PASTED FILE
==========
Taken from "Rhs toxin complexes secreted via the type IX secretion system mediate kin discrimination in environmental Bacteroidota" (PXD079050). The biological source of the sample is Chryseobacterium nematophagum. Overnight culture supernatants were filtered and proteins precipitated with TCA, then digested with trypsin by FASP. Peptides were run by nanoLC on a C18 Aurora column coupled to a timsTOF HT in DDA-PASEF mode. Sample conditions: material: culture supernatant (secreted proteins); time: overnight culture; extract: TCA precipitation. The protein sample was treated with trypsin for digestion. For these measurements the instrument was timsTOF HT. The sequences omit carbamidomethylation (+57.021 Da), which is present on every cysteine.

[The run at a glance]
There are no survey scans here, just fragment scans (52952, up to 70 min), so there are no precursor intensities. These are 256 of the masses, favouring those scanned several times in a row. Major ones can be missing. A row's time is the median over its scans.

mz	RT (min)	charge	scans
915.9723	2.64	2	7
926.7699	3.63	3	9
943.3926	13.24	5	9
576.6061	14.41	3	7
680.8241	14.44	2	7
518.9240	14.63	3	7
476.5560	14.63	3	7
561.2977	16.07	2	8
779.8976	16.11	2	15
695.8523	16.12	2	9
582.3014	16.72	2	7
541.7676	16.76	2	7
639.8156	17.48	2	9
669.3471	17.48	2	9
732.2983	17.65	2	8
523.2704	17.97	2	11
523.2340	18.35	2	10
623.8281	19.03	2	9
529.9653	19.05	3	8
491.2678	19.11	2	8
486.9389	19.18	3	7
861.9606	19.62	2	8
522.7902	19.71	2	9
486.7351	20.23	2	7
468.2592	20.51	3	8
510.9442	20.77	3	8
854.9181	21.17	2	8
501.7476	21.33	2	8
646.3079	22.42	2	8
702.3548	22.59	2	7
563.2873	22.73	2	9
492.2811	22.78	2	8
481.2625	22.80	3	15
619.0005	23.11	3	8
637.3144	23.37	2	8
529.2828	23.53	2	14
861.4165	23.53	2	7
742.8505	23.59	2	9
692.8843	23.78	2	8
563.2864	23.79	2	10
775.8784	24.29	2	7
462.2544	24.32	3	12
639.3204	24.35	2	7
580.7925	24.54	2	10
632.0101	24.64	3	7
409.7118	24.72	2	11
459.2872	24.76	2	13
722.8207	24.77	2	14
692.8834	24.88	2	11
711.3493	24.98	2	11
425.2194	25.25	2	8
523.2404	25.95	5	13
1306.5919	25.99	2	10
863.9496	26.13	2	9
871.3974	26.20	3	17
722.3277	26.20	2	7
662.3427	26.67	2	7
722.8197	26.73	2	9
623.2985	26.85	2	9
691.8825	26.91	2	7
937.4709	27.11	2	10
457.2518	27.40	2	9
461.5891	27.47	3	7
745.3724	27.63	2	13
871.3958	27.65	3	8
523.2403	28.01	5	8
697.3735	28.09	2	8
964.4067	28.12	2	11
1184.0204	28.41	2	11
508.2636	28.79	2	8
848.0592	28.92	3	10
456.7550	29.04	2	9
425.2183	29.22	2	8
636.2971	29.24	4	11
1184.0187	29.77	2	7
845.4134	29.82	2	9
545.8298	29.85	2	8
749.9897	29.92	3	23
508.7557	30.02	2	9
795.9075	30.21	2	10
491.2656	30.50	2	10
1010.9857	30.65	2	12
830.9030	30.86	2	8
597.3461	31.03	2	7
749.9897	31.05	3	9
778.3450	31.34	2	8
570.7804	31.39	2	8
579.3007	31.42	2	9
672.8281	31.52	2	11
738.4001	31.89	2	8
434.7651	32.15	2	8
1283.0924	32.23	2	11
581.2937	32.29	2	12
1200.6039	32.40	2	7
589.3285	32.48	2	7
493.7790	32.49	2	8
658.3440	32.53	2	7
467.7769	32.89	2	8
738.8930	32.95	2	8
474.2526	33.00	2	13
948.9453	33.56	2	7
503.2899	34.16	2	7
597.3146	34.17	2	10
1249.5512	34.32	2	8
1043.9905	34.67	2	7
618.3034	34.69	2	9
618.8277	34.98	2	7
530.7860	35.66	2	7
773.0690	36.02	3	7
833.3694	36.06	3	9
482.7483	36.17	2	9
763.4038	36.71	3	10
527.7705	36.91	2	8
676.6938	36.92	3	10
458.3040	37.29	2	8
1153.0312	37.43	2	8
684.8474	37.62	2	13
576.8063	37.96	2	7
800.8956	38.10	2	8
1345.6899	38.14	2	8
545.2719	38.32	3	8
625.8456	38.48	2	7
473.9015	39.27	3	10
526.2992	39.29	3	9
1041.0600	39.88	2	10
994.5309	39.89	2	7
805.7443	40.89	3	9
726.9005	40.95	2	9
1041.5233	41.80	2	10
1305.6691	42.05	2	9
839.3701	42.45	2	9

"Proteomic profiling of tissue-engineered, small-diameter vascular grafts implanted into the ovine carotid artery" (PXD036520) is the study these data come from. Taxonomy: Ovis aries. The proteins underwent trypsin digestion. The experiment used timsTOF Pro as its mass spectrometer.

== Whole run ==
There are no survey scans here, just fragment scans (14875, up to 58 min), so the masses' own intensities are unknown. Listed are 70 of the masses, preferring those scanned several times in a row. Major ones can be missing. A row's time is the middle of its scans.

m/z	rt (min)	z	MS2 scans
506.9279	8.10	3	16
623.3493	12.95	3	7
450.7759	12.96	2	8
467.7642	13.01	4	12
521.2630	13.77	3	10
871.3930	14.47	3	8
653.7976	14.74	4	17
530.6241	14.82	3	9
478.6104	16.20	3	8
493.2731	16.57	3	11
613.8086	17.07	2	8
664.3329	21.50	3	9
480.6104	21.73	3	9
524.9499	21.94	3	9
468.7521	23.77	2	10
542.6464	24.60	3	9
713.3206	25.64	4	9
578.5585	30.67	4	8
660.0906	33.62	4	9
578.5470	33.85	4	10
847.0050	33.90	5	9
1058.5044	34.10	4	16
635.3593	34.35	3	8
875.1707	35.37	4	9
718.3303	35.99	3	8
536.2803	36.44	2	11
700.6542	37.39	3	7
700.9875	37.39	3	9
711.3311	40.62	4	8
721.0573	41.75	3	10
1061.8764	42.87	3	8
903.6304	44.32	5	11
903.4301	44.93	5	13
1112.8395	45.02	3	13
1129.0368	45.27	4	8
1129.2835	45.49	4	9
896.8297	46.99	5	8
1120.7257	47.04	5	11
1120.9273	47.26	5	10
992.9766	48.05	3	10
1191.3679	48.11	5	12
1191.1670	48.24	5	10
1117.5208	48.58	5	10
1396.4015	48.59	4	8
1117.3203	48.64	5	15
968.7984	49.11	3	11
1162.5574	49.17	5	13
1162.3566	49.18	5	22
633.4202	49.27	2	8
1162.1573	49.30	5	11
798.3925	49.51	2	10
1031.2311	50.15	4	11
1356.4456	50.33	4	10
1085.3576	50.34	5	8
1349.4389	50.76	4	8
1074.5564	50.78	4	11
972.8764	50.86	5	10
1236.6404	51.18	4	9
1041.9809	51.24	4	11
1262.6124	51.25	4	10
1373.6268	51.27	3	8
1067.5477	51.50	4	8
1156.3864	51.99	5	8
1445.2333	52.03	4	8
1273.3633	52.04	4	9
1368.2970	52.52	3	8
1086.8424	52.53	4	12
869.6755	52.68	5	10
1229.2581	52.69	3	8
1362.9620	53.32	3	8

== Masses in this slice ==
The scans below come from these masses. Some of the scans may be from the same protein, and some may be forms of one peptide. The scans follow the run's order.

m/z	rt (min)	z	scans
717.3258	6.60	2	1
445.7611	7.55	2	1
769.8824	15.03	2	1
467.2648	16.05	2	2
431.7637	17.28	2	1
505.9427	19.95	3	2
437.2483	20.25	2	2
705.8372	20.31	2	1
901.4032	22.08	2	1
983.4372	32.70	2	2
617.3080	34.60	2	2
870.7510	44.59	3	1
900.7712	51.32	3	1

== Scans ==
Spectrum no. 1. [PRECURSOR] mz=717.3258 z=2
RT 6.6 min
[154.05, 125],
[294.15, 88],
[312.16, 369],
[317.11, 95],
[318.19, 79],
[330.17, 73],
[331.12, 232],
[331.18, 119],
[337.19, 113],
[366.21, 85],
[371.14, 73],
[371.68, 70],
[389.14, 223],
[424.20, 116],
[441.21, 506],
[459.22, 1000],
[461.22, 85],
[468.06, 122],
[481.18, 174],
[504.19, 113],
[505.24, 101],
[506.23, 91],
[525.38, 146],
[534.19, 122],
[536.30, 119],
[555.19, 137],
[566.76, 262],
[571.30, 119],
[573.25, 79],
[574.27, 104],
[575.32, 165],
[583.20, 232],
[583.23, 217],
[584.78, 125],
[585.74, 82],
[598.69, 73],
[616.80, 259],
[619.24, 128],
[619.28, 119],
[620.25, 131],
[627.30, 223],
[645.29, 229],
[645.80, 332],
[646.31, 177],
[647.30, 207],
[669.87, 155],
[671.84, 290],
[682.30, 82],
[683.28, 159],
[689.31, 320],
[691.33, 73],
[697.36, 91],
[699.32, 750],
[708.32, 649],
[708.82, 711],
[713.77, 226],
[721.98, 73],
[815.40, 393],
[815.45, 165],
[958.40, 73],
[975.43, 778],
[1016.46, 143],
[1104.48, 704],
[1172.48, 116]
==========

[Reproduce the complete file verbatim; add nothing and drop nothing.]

Taken from "Rhs toxin complexes secreted via the type IX secretion system mediate kin discrimination in environmental Bacteroidota" (PXD079050). The biological source of the sample is Chryseobacterium nematophagum. Overnight culture supernatants were filtered and proteins precipitated with TCA, then digested with trypsin by FASP. Peptides were run by nanoLC on a C18 Aurora column coupled to a timsTOF HT in DDA-PASEF mode. Sample conditions: material: culture supernatant (secreted proteins); time: overnight culture; extract: TCA precipitation. The protein sample was treated with trypsin for digestion. For these measurements the instrument was timsTOF HT. The sequences omit carbamidomethylation (+57.021 Da), which is present on every cysteine.

[The run at a glance]
There are no survey scans here, just fragment scans (52952, up to 70 min), so there are no precursor intensities. These are 256 of the masses, favouring those scanned several times in a row. Major ones can be missing. A row's time is the median over its scans.

mz	RT (min)	charge	scans
915.9723	2.64	2	7
926.7699	3.63	3	9
943.3926	13.24	5	9
576.6061	14.41	3	7
680.8241	14.44	2	7
518.9240	14.63	3	7
476.5560	14.63	3	7
561.2977	16.07	2	8
779.8976	16.11	2	15
695.8523	16.12	2	9
582.3014	16.72	2	7
541.7676	16.76	2	7
639.8156	17.48	2	9
669.3471	17.48	2	9
732.2983	17.65	2	8
523.2704	17.97	2	11
523.2340	18.35	2	10
623.8281	19.03	2	9
529.9653	19.05	3	8
491.2678	19.11	2	8
486.9389	19.18	3	7
861.9606	19.62	2	8
522.7902	19.71	2	9
486.7351	20.23	2	7
468.2592	20.51	3	8
510.9442	20.77	3	8
854.9181	21.17	2	8
501.7476	21.33	2	8
646.3079	22.42	2	8
702.3548	22.59	2	7
563.2873	22.73	2	9
492.2811	22.78	2	8
481.2625	22.80	3	15
619.0005	23.11	3	8
637.3144	23.37	2	8
529.2828	23.53	2	14
861.4165	23.53	2	7
742.8505	23.59	2	9
692.8843	23.78	2	8
563.2864	23.79	2	10
775.8784	24.29	2	7
462.2544	24.32	3	12
639.3204	24.35	2	7
580.7925	24.54	2	10
632.0101	24.64	3	7
409.7118	24.72	2	11
459.2872	24.76	2	13
722.8207	24.77	2	14
692.8834	24.88	2	11
711.3493	24.98	2	11
425.2194	25.25	2	8
523.2404	25.95	5	13
1306.5919	25.99	2	10
863.9496	26.13	2	9
871.3974	26.20	3	17
722.3277	26.20	2	7
662.3427	26.67	2	7
722.8197	26.73	2	9
623.2985	26.85	2	9
691.8825	26.91	2	7
937.4709	27.11	2	10
457.2518	27.40	2	9
461.5891	27.47	3	7
745.3724	27.63	2	13
871.3958	27.65	3	8
523.2403	28.01	5	8
697.3735	28.09	2	8
964.4067	28.12	2	11
1184.0204	28.41	2	11
508.2636	28.79	2	8
848.0592	28.92	3	10
456.7550	29.04	2	9
425.2183	29.22	2	8
636.2971	29.24	4	11
1184.0187	29.77	2	7
845.4134	29.82	2	9
545.8298	29.85	2	8
749.9897	29.92	3	23
508.7557	30.02	2	9
795.9075	30.21	2	10
491.2656	30.50	2	10
1010.9857	30.65	2	12
830.9030	30.86	2	8
597.3461	31.03	2	7
749.9897	31.05	3	9
778.3450	31.34	2	8
570.7804	31.39	2	8
579.3007	31.42	2	9
672.8281	31.52	2	11
738.4001	31.89	2	8
434.7651	32.15	2	8
1283.0924	32.23	2	11
581.2937	32.29	2	12
1200.6039	32.40	2	7
589.3285	32.48	2	7
493.7790	32.49	2	8
658.3440	32.53	2	7
467.7769	32.89	2	8
738.8930	32.95	2	8
474.2526	33.00	2	13
948.9453	33.56	2	7
503.2899	34.16	2	7
597.3146	34.17	2	10
1249.5512	34.32	2	8
1043.9905	34.67	2	7
618.3034	34.69	2	9
618.8277	34.98	2	7
530.7860	35.66	2	7
773.0690	36.02	3	7
833.3694	36.06	3	9
482.7483	36.17	2	9
763.4038	36.71	3	10
527.7705	36.91	2	8
676.6938	36.92	3	10
458.3040	37.29	2	8
1153.0312	37.43	2	8
684.8474	37.62	2	13
576.8063	37.96	2	7
800.8956	38.10	2	8
1345.6899	38.14	2	8
545.2719	38.32	3	8
625.8456	38.48	2	7
473.9015	39.27	3	10
526.2992	39.29	3	9
1041.0600	39.88	2	10
994.5309	39.89	2	7
805.7443	40.89	3	9
726.9005	40.95	2	9
1041.5233	41.80	2	10
1305.6691	42.05	2	9
839.3701	42.45	2	9

"Proteomic profiling of tissue-engineered, small-diameter vascular grafts implanted into the ovine carotid artery" (PXD036520) is the study these data come from. Taxonomy: Ovis aries. The proteins underwent trypsin digestion. The experiment used timsTOF Pro as its mass spectrometer.

== Whole run ==
There are no survey scans here, just fragment scans (14875, up to 58 min), so the masses' own intensities are unknown. Listed are 70 of the masses, preferring those scanned several times in a row. Major ones can be missing. A row's time is the middle of its scans.

m/z	rt (min)	z	MS2 scans
506.9279	8.10	3	16
623.3493	12.95	3	7
450.7759	12.96	2	8
467.7642	13.01	4	12
521.2630	13.77	3	10
871.3930	14.47	3	8
653.7976	14.74	4	17
530.6241	14.82	3	9
478.6104	16.20	3	8
493.2731	16.57	3	11
613.8086	17.07	2	8
664.3329	21.50	3	9
480.6104	21.73	3	9
524.9499	21.94	3	9
468.7521	23.77	2	10
542.6464	24.60	3	9
713.3206	25.64	4	9
578.5585	30.67	4	8
660.0906	33.62	4	9
578.5470	33.85	4	10
847.0050	33.90	5	9
1058.5044	34.10	4	16
635.3593	34.35	3	8
875.1707	35.37	4	9
718.3303	35.99	3	8
536.2803	36.44	2	11
700.6542	37.39	3	7
700.9875	37.39	3	9
711.3311	40.62	4	8
721.0573	41.75	3	10
1061.8764	42.87	3	8
903.6304	44.32	5	11
903.4301	44.93	5	13
1112.8395	45.02	3	13
1129.0368	45.27	4	8
1129.2835	45.49	4	9
896.8297	46.99	5	8
1120.7257	47.04	5	11
1120.9273	47.26	5	10
992.9766	48.05	3	10
1191.3679	48.11	5	12
1191.1670	48.24	5	10
1117.5208	48.58	5	10
1396.4015	48.59	4	8
1117.3203	48.64	5	15
968.7984	49.11	3	11
1162.5574	49.17	5	13
1162.3566	49.18	5	22
633.4202	49.27	2	8
1162.1573	49.30	5	11
798.3925	49.51	2	10
1031.2311	50.15	4	11
1356.4456	50.33	4	10
1085.3576	50.34	5	8
1349.4389	50.76	4	8
1074.5564	50.78	4	11
972.8764	50.86	5	10
1236.6404	51.18	4	9
1041.9809	51.24	4	11
1262.6124	51.25	4	10
1373.6268	51.27	3	8
1067.5477	51.50	4	8
1156.3864	51.99	5	8
1445.2333	52.03	4	8
1273.3633	52.04	4	9
1368.2970	52.52	3	8
1086.8424	52.53	4	12
869.6755	52.68	5	10
1229.2581	52.69	3	8
1362.9620	53.32	3	8

== Masses in this slice ==
The scans below come from these masses. Some of the scans may be from the same protein, and some may be forms of one peptide. The scans follow the run's order.

m/z	rt (min)	z	scans
717.3258	6.60	2	1
445.7611	7.55	2	1
769.8824	15.03	2	1
467.2648	16.05	2	2
431.7637	17.28	2	1
505.9427	19.95	3	2
437.2483	20.25	2	2
705.8372	20.31	2	1
901.4032	22.08	2	1
983.4372	32.70	2	2
617.3080	34.60	2	2
870.7510	44.59	3	1
900.7712	51.32	3	1

== Scans ==
Spectrum no. 1. [PRECURSOR] mz=717.3258 z=2
RT 6.6 min
[154.05, 125],
[294.15, 88],
[312.16, 369],
[317.11, 95],
[318.19, 79],
[330.17, 73],
[331.12, 232],
[331.18, 119],
[337.19, 113],
[366.21, 85],
[371.14, 73],
[371.68, 70],
[389.14, 223],
[424.20, 116],
[441.21, 506],
[459.22, 1000],
[461.22, 85],
[468.06, 122],
[481.18, 174],
[504.19, 113],
[505.24, 101],
[506.23, 91],
[525.38, 146],
[534.19, 122],
[536.30, 119],
[555.19, 137],
[566.76, 262],
[571.30, 119],
[573.25, 79],
[574.27, 104],
[575.32, 165],
[583.20, 232],
[583.23, 217],
[584.78, 125],
[585.74, 82],
[598.69, 73],
[616.80, 259],
[619.24, 128],
[619.28, 119],
[620.25, 131],
[627.30, 223],
[645.29, 229],
[645.80, 332],
[646.31, 177],
[647.30, 207],
[669.87, 155],
[671.84, 290],
[682.30, 82],
[683.28, 159],
[689.31, 320],
[691.33, 73],
[697.36, 91],
[699.32, 750],
[708.32, 649],
[708.82, 711],
[713.77, 226],
[721.98, 73],
[815.40, 393],
[815.45, 165],
[958.40, 73],
[975.43, 778],
[1016.46, 143],
[1104.48, 704],
[1172.48, 116]